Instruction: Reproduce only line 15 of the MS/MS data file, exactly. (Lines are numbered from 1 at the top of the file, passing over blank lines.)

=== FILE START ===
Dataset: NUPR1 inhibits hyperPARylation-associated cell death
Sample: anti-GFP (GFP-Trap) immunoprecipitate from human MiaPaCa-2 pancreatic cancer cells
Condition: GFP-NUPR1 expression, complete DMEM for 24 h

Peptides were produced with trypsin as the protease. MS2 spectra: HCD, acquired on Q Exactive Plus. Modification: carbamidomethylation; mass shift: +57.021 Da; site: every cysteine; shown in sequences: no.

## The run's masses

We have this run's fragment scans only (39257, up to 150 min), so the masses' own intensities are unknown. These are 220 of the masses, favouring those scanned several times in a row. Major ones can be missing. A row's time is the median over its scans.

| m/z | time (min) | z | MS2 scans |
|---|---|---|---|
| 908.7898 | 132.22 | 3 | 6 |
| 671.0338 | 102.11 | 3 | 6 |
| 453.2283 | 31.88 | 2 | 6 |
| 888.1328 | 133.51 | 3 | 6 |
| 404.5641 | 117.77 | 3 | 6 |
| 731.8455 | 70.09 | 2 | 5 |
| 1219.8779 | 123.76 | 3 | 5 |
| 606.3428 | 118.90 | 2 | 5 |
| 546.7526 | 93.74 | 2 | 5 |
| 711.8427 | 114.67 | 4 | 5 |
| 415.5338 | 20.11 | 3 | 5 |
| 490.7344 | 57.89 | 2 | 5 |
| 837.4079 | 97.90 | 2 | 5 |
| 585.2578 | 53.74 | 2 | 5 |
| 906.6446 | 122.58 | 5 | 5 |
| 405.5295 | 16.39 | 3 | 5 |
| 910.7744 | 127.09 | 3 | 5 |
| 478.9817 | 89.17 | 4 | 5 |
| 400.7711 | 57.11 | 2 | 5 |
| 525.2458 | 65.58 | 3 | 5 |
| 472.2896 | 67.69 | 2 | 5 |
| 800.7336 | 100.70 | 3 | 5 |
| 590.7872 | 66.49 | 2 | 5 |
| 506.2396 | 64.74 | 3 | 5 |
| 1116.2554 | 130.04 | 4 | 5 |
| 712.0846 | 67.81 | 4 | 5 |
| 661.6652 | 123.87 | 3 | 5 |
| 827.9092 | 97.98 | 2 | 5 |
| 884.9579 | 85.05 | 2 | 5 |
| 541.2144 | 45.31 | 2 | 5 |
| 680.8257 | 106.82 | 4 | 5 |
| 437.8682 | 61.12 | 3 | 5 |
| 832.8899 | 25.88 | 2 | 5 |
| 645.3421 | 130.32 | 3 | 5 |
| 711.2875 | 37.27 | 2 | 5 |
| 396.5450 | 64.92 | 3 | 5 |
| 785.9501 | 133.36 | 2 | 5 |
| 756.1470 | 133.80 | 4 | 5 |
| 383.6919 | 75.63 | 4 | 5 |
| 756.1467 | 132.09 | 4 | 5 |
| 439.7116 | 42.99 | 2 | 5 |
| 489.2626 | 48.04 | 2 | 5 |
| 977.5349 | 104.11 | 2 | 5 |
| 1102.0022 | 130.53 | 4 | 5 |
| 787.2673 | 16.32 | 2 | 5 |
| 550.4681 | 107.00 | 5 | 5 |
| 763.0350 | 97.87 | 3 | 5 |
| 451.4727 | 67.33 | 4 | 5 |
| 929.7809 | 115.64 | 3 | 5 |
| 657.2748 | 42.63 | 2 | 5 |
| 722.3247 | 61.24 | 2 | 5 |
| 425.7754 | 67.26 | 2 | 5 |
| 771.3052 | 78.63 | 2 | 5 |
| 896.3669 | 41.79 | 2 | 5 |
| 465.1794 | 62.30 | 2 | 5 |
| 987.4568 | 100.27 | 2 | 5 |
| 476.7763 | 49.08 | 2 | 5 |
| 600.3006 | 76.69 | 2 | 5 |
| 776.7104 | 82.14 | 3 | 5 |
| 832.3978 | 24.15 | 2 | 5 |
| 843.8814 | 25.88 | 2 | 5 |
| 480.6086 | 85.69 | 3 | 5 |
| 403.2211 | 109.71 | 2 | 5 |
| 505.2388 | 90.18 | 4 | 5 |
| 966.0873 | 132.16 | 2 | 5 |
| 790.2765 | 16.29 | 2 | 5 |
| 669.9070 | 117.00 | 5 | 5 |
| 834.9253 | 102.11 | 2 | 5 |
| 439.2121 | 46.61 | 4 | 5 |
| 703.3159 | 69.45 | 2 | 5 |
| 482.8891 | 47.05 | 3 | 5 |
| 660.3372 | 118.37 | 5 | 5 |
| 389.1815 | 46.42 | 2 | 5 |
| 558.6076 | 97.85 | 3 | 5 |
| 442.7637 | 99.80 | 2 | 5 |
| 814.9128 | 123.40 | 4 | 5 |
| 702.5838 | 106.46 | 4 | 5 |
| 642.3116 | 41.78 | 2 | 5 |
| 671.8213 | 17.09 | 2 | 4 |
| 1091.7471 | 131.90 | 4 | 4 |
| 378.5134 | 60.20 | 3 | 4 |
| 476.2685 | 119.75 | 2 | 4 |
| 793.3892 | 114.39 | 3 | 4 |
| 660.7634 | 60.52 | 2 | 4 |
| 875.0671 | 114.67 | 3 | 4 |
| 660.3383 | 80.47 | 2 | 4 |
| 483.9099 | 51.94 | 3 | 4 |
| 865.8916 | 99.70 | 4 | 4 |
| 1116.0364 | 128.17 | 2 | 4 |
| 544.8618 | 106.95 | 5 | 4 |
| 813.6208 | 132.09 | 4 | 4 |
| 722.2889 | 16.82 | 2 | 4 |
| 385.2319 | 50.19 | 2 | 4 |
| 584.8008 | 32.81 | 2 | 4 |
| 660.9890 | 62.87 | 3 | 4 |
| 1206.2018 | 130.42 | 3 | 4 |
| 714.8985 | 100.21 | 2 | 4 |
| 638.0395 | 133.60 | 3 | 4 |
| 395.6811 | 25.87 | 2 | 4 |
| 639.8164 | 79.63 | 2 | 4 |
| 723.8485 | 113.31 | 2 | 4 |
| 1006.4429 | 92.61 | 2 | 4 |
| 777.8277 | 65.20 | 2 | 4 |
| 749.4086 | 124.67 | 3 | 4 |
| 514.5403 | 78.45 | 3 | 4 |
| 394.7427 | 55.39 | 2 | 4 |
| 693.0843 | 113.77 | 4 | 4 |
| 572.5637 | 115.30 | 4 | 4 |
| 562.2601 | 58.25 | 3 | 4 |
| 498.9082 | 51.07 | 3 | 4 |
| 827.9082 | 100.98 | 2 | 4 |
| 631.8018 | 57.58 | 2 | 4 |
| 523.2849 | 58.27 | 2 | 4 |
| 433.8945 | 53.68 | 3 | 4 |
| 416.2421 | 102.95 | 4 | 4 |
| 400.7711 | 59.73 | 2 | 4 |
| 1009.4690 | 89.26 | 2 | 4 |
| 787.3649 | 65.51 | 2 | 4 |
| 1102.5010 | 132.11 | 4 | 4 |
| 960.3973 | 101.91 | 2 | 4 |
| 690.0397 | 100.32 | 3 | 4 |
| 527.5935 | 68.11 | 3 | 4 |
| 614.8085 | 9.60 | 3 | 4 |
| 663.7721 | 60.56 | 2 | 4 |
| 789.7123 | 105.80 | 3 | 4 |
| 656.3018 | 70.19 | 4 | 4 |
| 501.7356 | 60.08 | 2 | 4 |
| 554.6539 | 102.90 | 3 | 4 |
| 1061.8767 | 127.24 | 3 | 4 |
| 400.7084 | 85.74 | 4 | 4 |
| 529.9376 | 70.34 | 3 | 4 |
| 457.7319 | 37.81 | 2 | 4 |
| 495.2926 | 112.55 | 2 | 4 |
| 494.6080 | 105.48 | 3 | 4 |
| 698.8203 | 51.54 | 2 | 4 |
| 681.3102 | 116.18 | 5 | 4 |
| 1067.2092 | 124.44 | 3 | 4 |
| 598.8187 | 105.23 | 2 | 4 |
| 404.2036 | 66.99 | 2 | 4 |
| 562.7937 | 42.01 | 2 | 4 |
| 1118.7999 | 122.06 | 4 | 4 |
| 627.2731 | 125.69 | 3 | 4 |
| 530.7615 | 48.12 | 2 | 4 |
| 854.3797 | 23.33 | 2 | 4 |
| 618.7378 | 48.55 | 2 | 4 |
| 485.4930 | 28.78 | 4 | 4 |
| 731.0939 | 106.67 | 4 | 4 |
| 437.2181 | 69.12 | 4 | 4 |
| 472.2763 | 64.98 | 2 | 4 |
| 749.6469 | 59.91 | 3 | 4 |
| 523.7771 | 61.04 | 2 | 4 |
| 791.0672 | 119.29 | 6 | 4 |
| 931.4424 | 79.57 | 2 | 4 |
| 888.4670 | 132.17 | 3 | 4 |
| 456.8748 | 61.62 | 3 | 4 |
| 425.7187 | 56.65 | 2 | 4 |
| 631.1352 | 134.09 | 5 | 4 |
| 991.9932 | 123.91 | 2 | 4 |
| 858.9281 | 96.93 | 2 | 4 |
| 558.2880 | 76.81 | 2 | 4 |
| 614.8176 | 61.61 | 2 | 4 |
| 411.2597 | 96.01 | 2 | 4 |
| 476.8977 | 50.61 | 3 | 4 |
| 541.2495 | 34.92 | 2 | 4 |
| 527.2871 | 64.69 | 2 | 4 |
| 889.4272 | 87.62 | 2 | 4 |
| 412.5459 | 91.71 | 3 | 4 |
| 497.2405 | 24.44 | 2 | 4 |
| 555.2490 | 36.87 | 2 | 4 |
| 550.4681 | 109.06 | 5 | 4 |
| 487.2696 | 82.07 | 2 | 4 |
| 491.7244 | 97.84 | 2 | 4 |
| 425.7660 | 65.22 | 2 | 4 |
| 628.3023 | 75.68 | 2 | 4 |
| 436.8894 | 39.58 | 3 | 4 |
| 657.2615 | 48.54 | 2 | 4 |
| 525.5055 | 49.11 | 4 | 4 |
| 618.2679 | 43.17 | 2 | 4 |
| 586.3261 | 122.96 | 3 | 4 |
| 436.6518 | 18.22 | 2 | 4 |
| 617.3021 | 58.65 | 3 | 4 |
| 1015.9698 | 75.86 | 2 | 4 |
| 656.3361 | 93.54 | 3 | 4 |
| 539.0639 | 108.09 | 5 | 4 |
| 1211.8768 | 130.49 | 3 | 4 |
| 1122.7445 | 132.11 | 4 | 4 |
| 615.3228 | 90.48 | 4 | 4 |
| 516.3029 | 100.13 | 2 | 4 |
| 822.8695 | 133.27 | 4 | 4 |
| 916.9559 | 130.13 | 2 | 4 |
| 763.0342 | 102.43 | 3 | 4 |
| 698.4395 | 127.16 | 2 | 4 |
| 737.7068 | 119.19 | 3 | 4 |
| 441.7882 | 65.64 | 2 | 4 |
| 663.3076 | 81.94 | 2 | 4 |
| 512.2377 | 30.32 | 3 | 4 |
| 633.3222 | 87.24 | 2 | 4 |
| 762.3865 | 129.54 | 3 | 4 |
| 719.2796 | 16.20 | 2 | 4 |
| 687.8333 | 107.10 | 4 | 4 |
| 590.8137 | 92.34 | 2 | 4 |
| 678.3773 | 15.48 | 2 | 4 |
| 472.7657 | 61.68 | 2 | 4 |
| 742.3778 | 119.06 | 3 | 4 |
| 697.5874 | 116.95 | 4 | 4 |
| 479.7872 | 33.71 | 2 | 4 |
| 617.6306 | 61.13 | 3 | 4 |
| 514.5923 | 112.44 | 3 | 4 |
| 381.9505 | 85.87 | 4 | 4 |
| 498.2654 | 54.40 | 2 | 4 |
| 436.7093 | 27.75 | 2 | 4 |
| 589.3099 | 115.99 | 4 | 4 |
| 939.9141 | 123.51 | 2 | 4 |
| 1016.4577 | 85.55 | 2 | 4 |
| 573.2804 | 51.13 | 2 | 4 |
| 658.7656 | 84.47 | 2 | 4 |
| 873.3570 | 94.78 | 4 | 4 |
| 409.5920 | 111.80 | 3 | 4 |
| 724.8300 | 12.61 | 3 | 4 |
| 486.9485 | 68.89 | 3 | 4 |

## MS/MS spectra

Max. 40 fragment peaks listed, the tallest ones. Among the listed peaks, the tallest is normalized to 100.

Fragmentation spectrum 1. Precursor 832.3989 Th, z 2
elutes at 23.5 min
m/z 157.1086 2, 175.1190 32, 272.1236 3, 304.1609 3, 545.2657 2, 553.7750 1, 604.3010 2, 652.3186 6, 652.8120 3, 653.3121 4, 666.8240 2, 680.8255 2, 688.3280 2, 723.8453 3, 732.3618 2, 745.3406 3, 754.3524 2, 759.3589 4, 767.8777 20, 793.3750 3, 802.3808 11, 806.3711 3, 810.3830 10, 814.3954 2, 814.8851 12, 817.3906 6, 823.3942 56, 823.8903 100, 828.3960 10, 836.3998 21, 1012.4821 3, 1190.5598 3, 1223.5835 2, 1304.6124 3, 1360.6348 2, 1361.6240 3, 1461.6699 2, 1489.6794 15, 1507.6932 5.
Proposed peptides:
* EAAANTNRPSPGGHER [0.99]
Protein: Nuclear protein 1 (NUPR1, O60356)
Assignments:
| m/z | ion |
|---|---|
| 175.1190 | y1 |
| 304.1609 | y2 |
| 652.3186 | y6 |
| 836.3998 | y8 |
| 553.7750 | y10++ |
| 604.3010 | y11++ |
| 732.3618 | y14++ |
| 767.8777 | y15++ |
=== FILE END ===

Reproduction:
| 1219.8779 | 123.76 | 3 | 5 |